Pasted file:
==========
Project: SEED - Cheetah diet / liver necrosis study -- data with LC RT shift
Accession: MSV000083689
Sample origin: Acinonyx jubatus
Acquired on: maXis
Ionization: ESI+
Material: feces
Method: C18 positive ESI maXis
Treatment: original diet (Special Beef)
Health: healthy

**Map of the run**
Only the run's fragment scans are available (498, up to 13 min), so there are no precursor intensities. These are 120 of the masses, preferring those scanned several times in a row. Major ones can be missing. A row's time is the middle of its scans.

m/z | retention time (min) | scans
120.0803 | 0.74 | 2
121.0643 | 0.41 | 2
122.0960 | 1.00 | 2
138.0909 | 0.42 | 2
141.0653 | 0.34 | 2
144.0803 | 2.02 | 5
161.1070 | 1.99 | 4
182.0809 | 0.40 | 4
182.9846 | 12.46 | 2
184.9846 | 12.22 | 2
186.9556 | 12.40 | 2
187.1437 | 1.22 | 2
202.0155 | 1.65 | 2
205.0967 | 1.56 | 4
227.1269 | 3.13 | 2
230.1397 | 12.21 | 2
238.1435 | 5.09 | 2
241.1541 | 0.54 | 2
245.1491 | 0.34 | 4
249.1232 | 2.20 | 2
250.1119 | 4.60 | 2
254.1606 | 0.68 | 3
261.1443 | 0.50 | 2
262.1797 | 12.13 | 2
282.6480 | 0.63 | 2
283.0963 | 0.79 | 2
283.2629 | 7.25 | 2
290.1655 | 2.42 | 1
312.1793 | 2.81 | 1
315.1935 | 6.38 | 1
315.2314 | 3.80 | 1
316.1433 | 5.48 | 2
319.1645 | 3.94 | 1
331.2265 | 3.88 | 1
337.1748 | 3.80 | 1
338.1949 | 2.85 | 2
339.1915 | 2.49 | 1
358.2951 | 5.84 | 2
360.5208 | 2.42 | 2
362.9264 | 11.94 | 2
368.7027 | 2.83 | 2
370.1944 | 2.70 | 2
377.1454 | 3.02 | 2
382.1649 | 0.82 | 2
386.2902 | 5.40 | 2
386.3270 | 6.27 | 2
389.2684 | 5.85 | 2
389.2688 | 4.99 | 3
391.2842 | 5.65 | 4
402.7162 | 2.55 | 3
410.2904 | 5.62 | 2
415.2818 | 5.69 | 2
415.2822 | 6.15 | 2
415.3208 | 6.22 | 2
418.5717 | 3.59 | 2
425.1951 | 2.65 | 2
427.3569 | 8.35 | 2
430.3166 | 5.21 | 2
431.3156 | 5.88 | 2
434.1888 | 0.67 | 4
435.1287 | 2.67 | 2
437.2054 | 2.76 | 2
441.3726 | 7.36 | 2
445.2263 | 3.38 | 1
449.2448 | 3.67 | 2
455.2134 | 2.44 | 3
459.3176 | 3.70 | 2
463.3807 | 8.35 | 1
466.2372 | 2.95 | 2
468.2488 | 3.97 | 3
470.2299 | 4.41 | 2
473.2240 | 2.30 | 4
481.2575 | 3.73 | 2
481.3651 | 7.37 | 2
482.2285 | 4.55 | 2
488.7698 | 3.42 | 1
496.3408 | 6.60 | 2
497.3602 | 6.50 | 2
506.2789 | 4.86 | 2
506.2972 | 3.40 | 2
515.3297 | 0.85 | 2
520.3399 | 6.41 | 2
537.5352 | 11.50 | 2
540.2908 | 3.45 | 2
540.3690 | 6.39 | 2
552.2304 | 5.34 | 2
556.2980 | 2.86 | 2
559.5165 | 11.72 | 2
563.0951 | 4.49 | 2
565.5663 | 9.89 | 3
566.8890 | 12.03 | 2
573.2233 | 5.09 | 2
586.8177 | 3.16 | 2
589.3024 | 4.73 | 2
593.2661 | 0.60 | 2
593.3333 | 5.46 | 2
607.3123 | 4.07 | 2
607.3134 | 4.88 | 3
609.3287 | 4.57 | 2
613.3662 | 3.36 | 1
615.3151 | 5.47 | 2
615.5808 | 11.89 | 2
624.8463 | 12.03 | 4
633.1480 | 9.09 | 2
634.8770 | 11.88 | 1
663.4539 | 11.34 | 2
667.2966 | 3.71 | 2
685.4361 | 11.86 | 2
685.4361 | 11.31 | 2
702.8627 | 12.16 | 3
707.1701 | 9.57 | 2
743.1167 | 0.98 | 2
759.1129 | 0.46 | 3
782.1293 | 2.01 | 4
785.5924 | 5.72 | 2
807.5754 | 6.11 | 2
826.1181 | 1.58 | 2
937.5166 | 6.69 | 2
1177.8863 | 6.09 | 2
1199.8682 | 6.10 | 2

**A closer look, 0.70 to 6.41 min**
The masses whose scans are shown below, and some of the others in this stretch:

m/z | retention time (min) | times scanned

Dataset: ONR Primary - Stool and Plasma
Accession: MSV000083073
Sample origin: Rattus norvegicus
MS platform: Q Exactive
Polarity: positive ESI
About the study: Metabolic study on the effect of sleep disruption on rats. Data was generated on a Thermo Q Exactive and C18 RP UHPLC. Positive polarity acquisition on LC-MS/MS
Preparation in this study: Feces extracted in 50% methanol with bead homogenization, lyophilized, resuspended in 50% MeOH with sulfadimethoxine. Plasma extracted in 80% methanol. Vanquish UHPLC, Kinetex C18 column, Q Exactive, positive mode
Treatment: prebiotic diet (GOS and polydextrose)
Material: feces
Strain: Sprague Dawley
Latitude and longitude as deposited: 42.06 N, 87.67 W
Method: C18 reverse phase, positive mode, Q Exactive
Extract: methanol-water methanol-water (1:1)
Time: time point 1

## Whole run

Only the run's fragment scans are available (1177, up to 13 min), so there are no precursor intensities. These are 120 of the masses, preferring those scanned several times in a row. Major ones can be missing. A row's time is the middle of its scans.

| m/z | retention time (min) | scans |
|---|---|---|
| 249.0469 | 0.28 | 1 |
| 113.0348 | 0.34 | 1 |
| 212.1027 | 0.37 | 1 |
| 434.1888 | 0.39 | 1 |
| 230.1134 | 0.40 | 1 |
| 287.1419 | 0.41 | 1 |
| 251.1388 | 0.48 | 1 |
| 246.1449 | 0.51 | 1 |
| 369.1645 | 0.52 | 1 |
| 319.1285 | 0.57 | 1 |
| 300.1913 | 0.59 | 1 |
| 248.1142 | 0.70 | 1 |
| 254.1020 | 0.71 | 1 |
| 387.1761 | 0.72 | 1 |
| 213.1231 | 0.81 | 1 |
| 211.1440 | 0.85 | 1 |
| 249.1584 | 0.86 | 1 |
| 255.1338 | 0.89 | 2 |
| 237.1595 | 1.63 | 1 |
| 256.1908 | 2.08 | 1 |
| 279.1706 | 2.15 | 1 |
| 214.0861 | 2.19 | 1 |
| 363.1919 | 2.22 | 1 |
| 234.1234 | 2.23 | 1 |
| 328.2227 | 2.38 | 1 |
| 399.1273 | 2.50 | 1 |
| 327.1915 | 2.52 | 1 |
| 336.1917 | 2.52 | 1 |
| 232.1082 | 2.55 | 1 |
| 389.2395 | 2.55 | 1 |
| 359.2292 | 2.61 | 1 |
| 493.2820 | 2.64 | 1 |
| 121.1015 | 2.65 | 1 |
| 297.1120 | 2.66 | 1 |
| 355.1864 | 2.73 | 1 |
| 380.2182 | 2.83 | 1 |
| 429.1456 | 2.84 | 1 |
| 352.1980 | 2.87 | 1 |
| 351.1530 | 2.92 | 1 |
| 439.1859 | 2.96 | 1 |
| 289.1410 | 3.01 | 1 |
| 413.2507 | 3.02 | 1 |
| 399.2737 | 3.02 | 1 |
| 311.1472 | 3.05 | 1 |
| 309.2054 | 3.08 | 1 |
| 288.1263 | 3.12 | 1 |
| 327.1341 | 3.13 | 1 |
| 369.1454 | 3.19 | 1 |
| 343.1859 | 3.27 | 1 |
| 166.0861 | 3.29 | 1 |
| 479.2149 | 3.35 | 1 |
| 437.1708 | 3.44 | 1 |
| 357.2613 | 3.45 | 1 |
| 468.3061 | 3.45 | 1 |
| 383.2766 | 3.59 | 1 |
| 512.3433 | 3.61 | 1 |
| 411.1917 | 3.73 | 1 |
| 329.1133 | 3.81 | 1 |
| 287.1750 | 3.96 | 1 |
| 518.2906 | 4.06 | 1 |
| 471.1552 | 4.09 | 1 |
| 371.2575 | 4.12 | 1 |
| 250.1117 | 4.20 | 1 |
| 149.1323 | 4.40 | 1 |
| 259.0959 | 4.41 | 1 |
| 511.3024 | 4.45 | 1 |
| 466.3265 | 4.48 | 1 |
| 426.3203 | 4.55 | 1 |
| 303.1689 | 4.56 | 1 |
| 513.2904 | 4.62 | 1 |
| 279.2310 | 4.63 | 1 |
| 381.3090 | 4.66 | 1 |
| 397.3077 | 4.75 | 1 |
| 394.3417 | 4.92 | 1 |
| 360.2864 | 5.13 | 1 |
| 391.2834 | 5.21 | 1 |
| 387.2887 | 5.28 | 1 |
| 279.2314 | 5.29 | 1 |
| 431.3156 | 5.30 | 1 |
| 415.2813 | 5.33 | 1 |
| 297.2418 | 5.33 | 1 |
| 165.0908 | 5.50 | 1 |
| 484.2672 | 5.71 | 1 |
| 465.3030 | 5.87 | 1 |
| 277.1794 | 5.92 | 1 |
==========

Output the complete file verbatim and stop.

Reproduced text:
Project: SEED - Cheetah diet / liver necrosis study -- data with LC RT shift
Accession: MSV000083689
Sample origin: Acinonyx jubatus
Acquired on: maXis
Ionization: ESI+
Material: feces
Method: C18 positive ESI maXis
Treatment: original diet (Special Beef)
Health: healthy

**Map of the run**
Only the run's fragment scans are available (498, up to 13 min), so there are no precursor intensities. These are 120 of the masses, preferring those scanned several times in a row. Major ones can be missing. A row's time is the middle of its scans.

m/z | retention time (min) | scans
120.0803 | 0.74 | 2
121.0643 | 0.41 | 2
122.0960 | 1.00 | 2
138.0909 | 0.42 | 2
141.0653 | 0.34 | 2
144.0803 | 2.02 | 5
161.1070 | 1.99 | 4
182.0809 | 0.40 | 4
182.9846 | 12.46 | 2
184.9846 | 12.22 | 2
186.9556 | 12.40 | 2
187.1437 | 1.22 | 2
202.0155 | 1.65 | 2
205.0967 | 1.56 | 4
227.1269 | 3.13 | 2
230.1397 | 12.21 | 2
238.1435 | 5.09 | 2
241.1541 | 0.54 | 2
245.1491 | 0.34 | 4
249.1232 | 2.20 | 2
250.1119 | 4.60 | 2
254.1606 | 0.68 | 3
261.1443 | 0.50 | 2
262.1797 | 12.13 | 2
282.6480 | 0.63 | 2
283.0963 | 0.79 | 2
283.2629 | 7.25 | 2
290.1655 | 2.42 | 1
312.1793 | 2.81 | 1
315.1935 | 6.38 | 1
315.2314 | 3.80 | 1
316.1433 | 5.48 | 2
319.1645 | 3.94 | 1
331.2265 | 3.88 | 1
337.1748 | 3.80 | 1
338.1949 | 2.85 | 2
339.1915 | 2.49 | 1
358.2951 | 5.84 | 2
360.5208 | 2.42 | 2
362.9264 | 11.94 | 2
368.7027 | 2.83 | 2
370.1944 | 2.70 | 2
377.1454 | 3.02 | 2
382.1649 | 0.82 | 2
386.2902 | 5.40 | 2
386.3270 | 6.27 | 2
389.2684 | 5.85 | 2
389.2688 | 4.99 | 3
391.2842 | 5.65 | 4
402.7162 | 2.55 | 3
410.2904 | 5.62 | 2
415.2818 | 5.69 | 2
415.2822 | 6.15 | 2
415.3208 | 6.22 | 2
418.5717 | 3.59 | 2
425.1951 | 2.65 | 2
427.3569 | 8.35 | 2
430.3166 | 5.21 | 2
431.3156 | 5.88 | 2
434.1888 | 0.67 | 4
435.1287 | 2.67 | 2
437.2054 | 2.76 | 2
441.3726 | 7.36 | 2
445.2263 | 3.38 | 1
449.2448 | 3.67 | 2
455.2134 | 2.44 | 3
459.3176 | 3.70 | 2
463.3807 | 8.35 | 1
466.2372 | 2.95 | 2
468.2488 | 3.97 | 3
470.2299 | 4.41 | 2
473.2240 | 2.30 | 4
481.2575 | 3.73 | 2
481.3651 | 7.37 | 2
482.2285 | 4.55 | 2
488.7698 | 3.42 | 1
496.3408 | 6.60 | 2
497.3602 | 6.50 | 2
506.2789 | 4.86 | 2
506.2972 | 3.40 | 2
515.3297 | 0.85 | 2
520.3399 | 6.41 | 2
537.5352 | 11.50 | 2
540.2908 | 3.45 | 2
540.3690 | 6.39 | 2
552.2304 | 5.34 | 2
556.2980 | 2.86 | 2
559.5165 | 11.72 | 2
563.0951 | 4.49 | 2
565.5663 | 9.89 | 3
566.8890 | 12.03 | 2
573.2233 | 5.09 | 2
586.8177 | 3.16 | 2
589.3024 | 4.73 | 2
593.2661 | 0.60 | 2
593.3333 | 5.46 | 2
607.3123 | 4.07 | 2
607.3134 | 4.88 | 3
609.3287 | 4.57 | 2
613.3662 | 3.36 | 1
615.3151 | 5.47 | 2
615.5808 | 11.89 | 2
624.8463 | 12.03 | 4
633.1480 | 9.09 | 2
634.8770 | 11.88 | 1
663.4539 | 11.34 | 2
667.2966 | 3.71 | 2
685.4361 | 11.86 | 2
685.4361 | 11.31 | 2
702.8627 | 12.16 | 3
707.1701 | 9.57 | 2
743.1167 | 0.98 | 2
759.1129 | 0.46 | 3
782.1293 | 2.01 | 4
785.5924 | 5.72 | 2
807.5754 | 6.11 | 2
826.1181 | 1.58 | 2
937.5166 | 6.69 | 2
1177.8863 | 6.09 | 2
1199.8682 | 6.10 | 2

**A closer look, 0.70 to 6.41 min**
The masses whose scans are shown below, and some of the others in this stretch:

m/z | retention time (min) | times scanned

Dataset: ONR Primary - Stool and Plasma
Accession: MSV000083073
Sample origin: Rattus norvegicus
MS platform: Q Exactive
Polarity: positive ESI
About the study: Metabolic study on the effect of sleep disruption on rats. Data was generated on a Thermo Q Exactive and C18 RP UHPLC. Positive polarity acquisition on LC-MS/MS
Preparation in this study: Feces extracted in 50% methanol with bead homogenization, lyophilized, resuspended in 50% MeOH with sulfadimethoxine. Plasma extracted in 80% methanol. Vanquish UHPLC, Kinetex C18 column, Q Exactive, positive mode
Treatment: prebiotic diet (GOS and polydextrose)
Material: feces
Strain: Sprague Dawley
Latitude and longitude as deposited: 42.06 N, 87.67 W
Method: C18 reverse phase, positive mode, Q Exactive
Extract: methanol-water methanol-water (1:1)
Time: time point 1

## Whole run

Only the run's fragment scans are available (1177, up to 13 min), so there are no precursor intensities. These are 120 of the masses, preferring those scanned several times in a row. Major ones can be missing. A row's time is the middle of its scans.

| m/z | retention time (min) | scans |
|---|---|---|
| 249.0469 | 0.28 | 1 |
| 113.0348 | 0.34 | 1 |
| 212.1027 | 0.37 | 1 |
| 434.1888 | 0.39 | 1 |
| 230.1134 | 0.40 | 1 |
| 287.1419 | 0.41 | 1 |
| 251.1388 | 0.48 | 1 |
| 246.1449 | 0.51 | 1 |
| 369.1645 | 0.52 | 1 |
| 319.1285 | 0.57 | 1 |
| 300.1913 | 0.59 | 1 |
| 248.1142 | 0.70 | 1 |
| 254.1020 | 0.71 | 1 |
| 387.1761 | 0.72 | 1 |
| 213.1231 | 0.81 | 1 |
| 211.1440 | 0.85 | 1 |
| 249.1584 | 0.86 | 1 |
| 255.1338 | 0.89 | 2 |
| 237.1595 | 1.63 | 1 |
| 256.1908 | 2.08 | 1 |
| 279.1706 | 2.15 | 1 |
| 214.0861 | 2.19 | 1 |
| 363.1919 | 2.22 | 1 |
| 234.1234 | 2.23 | 1 |
| 328.2227 | 2.38 | 1 |
| 399.1273 | 2.50 | 1 |
| 327.1915 | 2.52 | 1 |
| 336.1917 | 2.52 | 1 |
| 232.1082 | 2.55 | 1 |
| 389.2395 | 2.55 | 1 |
| 359.2292 | 2.61 | 1 |
| 493.2820 | 2.64 | 1 |
| 121.1015 | 2.65 | 1 |
| 297.1120 | 2.66 | 1 |
| 355.1864 | 2.73 | 1 |
| 380.2182 | 2.83 | 1 |
| 429.1456 | 2.84 | 1 |
| 352.1980 | 2.87 | 1 |
| 351.1530 | 2.92 | 1 |
| 439.1859 | 2.96 | 1 |
| 289.1410 | 3.01 | 1 |
| 413.2507 | 3.02 | 1 |
| 399.2737 | 3.02 | 1 |
| 311.1472 | 3.05 | 1 |
| 309.2054 | 3.08 | 1 |
| 288.1263 | 3.12 | 1 |
| 327.1341 | 3.13 | 1 |
| 369.1454 | 3.19 | 1 |
| 343.1859 | 3.27 | 1 |
| 166.0861 | 3.29 | 1 |
| 479.2149 | 3.35 | 1 |
| 437.1708 | 3.44 | 1 |
| 357.2613 | 3.45 | 1 |
| 468.3061 | 3.45 | 1 |
| 383.2766 | 3.59 | 1 |
| 512.3433 | 3.61 | 1 |
| 411.1917 | 3.73 | 1 |
| 329.1133 | 3.81 | 1 |
| 287.1750 | 3.96 | 1 |
| 518.2906 | 4.06 | 1 |
| 471.1552 | 4.09 | 1 |
| 371.2575 | 4.12 | 1 |
| 250.1117 | 4.20 | 1 |
| 149.1323 | 4.40 | 1 |
| 259.0959 | 4.41 | 1 |
| 511.3024 | 4.45 | 1 |
| 466.3265 | 4.48 | 1 |
| 426.3203 | 4.55 | 1 |
| 303.1689 | 4.56 | 1 |
| 513.2904 | 4.62 | 1 |
| 279.2310 | 4.63 | 1 |
| 381.3090 | 4.66 | 1 |
| 397.3077 | 4.75 | 1 |
| 394.3417 | 4.92 | 1 |
| 360.2864 | 5.13 | 1 |
| 391.2834 | 5.21 | 1 |
| 387.2887 | 5.28 | 1 |
| 279.2314 | 5.29 | 1 |
| 431.3156 | 5.30 | 1 |
| 415.2813 | 5.33 | 1 |
| 297.2418 | 5.33 | 1 |
| 165.0908 | 5.50 | 1 |
| 484.2672 | 5.71 | 1 |
| 465.3030 | 5.87 | 1 |
| 277.1794 | 5.92 | 1 |